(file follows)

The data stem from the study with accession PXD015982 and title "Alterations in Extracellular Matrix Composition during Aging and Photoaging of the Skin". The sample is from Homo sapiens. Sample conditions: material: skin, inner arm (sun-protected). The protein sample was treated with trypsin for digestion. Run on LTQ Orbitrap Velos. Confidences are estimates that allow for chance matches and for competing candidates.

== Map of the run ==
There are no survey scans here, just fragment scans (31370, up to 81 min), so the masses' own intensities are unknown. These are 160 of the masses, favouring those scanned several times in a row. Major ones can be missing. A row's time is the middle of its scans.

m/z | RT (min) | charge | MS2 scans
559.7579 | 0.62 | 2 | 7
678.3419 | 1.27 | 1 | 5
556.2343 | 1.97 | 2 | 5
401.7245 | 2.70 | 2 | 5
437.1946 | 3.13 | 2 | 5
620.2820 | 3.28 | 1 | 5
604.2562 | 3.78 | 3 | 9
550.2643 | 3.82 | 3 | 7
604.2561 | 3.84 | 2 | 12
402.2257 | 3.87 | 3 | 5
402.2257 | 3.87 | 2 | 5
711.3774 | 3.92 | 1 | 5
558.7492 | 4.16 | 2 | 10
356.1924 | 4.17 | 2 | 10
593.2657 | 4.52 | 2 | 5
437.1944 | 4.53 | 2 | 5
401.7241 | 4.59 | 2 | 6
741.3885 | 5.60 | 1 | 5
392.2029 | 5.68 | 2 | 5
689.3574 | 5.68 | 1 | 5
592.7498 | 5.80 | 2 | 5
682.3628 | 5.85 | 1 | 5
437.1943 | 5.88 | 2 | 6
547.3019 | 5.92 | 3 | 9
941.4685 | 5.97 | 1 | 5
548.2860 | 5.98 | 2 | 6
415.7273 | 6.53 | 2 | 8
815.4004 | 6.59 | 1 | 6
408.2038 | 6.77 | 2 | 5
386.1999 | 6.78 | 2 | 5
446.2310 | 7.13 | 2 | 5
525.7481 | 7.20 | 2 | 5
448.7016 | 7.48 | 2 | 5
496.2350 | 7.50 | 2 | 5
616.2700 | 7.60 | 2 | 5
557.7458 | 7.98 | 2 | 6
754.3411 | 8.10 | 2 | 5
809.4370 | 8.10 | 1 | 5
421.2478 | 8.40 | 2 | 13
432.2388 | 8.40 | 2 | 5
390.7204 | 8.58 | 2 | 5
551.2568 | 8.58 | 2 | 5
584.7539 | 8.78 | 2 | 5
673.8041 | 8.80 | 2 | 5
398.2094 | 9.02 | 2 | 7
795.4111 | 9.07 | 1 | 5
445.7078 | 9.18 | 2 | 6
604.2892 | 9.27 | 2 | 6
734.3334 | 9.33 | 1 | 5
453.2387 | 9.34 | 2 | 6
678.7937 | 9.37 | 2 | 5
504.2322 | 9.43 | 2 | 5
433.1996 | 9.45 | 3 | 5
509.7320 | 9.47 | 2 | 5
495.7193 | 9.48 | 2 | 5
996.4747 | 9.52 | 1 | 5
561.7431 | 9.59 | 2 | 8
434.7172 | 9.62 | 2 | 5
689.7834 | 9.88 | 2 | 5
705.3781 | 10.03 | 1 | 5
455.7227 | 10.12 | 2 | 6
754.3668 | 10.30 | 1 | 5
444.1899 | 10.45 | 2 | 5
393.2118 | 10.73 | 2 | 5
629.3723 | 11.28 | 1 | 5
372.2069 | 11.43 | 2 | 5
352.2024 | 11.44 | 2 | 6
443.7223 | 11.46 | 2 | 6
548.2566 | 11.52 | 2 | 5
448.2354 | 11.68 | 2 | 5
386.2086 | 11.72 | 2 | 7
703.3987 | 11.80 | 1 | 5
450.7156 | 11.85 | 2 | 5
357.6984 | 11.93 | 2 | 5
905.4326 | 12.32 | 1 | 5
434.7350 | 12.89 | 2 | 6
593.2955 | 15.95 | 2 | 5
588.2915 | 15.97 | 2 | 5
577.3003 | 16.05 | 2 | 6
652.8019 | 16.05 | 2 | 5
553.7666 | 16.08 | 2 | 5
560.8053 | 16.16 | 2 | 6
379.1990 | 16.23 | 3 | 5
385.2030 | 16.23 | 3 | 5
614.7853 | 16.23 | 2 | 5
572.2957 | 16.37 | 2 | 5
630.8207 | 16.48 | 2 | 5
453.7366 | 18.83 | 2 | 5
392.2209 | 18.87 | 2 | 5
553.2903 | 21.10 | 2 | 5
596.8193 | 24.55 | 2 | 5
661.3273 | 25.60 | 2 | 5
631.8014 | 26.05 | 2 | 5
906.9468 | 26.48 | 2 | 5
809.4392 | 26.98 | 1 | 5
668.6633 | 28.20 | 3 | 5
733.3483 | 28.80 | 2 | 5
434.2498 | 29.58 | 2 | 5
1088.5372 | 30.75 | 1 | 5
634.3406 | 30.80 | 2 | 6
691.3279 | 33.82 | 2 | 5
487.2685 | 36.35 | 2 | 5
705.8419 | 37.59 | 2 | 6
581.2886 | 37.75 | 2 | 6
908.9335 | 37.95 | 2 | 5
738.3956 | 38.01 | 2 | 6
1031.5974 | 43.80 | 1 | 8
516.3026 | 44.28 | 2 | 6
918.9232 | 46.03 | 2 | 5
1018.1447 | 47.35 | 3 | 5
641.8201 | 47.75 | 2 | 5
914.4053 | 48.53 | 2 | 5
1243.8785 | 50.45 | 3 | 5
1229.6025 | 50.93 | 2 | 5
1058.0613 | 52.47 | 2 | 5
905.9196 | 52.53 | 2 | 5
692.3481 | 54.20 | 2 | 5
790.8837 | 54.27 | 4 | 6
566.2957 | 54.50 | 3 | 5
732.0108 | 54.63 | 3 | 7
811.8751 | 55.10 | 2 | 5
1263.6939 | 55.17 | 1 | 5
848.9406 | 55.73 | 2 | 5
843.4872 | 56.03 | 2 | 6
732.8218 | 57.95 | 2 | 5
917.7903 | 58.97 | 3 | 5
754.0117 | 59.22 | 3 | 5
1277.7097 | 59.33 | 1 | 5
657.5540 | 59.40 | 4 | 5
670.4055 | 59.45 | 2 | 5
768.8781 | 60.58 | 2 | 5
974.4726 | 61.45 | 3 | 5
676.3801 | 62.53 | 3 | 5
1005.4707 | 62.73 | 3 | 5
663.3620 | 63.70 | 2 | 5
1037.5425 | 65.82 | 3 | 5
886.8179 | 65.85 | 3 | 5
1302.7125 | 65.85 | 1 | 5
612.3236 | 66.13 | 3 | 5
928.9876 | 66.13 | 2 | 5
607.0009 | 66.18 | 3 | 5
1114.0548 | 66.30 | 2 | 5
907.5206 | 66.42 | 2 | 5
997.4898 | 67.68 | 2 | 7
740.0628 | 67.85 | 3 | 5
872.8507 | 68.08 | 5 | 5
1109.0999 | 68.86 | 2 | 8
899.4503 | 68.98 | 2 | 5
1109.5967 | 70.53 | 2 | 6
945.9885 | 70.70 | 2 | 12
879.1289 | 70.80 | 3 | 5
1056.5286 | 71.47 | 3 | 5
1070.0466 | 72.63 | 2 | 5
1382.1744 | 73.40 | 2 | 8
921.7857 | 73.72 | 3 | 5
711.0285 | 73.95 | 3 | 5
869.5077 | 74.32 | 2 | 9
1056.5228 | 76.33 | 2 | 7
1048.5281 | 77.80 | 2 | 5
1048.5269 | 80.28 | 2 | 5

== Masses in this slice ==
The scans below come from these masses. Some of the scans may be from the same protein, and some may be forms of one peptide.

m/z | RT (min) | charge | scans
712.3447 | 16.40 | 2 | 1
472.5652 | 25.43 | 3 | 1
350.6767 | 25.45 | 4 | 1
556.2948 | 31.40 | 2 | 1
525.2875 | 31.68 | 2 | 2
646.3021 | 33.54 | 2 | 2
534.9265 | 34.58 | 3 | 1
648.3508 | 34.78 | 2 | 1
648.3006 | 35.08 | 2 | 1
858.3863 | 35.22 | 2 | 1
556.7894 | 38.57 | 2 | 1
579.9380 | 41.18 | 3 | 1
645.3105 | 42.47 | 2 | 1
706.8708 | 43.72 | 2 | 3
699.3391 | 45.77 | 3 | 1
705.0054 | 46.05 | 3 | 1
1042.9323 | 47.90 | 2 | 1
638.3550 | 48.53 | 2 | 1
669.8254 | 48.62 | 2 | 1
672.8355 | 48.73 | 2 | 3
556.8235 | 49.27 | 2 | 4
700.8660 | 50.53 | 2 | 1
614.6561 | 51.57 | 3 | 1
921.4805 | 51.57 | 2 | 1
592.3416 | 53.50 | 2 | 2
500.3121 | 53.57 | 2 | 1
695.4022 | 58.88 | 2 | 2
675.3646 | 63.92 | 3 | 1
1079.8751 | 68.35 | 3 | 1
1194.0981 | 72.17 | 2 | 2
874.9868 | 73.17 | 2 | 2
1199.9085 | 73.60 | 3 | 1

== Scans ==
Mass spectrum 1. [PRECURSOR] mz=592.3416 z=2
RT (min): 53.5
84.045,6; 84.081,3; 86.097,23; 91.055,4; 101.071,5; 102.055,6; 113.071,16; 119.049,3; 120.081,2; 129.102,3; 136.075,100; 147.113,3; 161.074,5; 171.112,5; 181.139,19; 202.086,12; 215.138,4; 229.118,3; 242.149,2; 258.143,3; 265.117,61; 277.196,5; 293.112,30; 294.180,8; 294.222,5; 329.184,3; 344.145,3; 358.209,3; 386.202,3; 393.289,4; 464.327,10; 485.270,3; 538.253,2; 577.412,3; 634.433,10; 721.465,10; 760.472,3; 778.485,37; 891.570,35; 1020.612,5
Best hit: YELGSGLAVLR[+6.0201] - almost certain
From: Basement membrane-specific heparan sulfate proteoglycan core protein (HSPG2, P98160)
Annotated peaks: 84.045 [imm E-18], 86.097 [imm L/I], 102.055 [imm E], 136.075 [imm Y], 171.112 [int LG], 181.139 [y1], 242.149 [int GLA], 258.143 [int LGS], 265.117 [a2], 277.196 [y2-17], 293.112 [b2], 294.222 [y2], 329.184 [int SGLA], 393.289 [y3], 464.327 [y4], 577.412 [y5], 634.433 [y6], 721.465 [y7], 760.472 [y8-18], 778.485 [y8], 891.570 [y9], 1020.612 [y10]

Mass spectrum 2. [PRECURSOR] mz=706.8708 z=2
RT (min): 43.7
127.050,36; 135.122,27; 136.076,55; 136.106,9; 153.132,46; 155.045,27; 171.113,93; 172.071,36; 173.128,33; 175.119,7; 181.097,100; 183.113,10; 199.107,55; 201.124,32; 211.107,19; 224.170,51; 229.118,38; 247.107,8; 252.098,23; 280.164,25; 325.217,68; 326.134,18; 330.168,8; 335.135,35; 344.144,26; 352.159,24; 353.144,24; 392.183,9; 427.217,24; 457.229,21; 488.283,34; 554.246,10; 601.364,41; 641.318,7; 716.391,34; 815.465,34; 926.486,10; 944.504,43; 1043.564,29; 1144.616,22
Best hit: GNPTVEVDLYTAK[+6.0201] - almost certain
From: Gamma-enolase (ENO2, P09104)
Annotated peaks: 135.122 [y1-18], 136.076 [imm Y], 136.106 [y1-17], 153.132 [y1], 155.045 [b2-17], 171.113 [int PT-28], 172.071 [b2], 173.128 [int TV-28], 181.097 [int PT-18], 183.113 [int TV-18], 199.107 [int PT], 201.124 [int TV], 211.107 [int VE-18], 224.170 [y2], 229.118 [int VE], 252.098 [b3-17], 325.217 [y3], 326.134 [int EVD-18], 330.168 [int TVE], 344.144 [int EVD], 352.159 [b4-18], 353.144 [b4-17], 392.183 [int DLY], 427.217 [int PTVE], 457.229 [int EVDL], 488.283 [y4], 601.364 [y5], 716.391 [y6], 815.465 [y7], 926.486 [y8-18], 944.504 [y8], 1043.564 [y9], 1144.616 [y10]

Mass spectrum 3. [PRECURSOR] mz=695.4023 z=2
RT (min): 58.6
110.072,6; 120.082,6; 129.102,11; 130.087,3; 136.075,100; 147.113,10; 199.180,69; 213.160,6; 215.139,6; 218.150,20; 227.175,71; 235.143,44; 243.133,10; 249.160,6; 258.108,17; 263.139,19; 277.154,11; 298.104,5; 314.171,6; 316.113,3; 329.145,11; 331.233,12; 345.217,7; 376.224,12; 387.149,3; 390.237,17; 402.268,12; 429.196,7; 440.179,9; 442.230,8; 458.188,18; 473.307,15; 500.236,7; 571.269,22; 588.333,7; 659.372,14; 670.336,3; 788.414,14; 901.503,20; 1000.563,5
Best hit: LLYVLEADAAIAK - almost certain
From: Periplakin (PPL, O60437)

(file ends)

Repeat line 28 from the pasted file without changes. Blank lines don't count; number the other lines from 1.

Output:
547.3019 | 5.92 | 3 | 9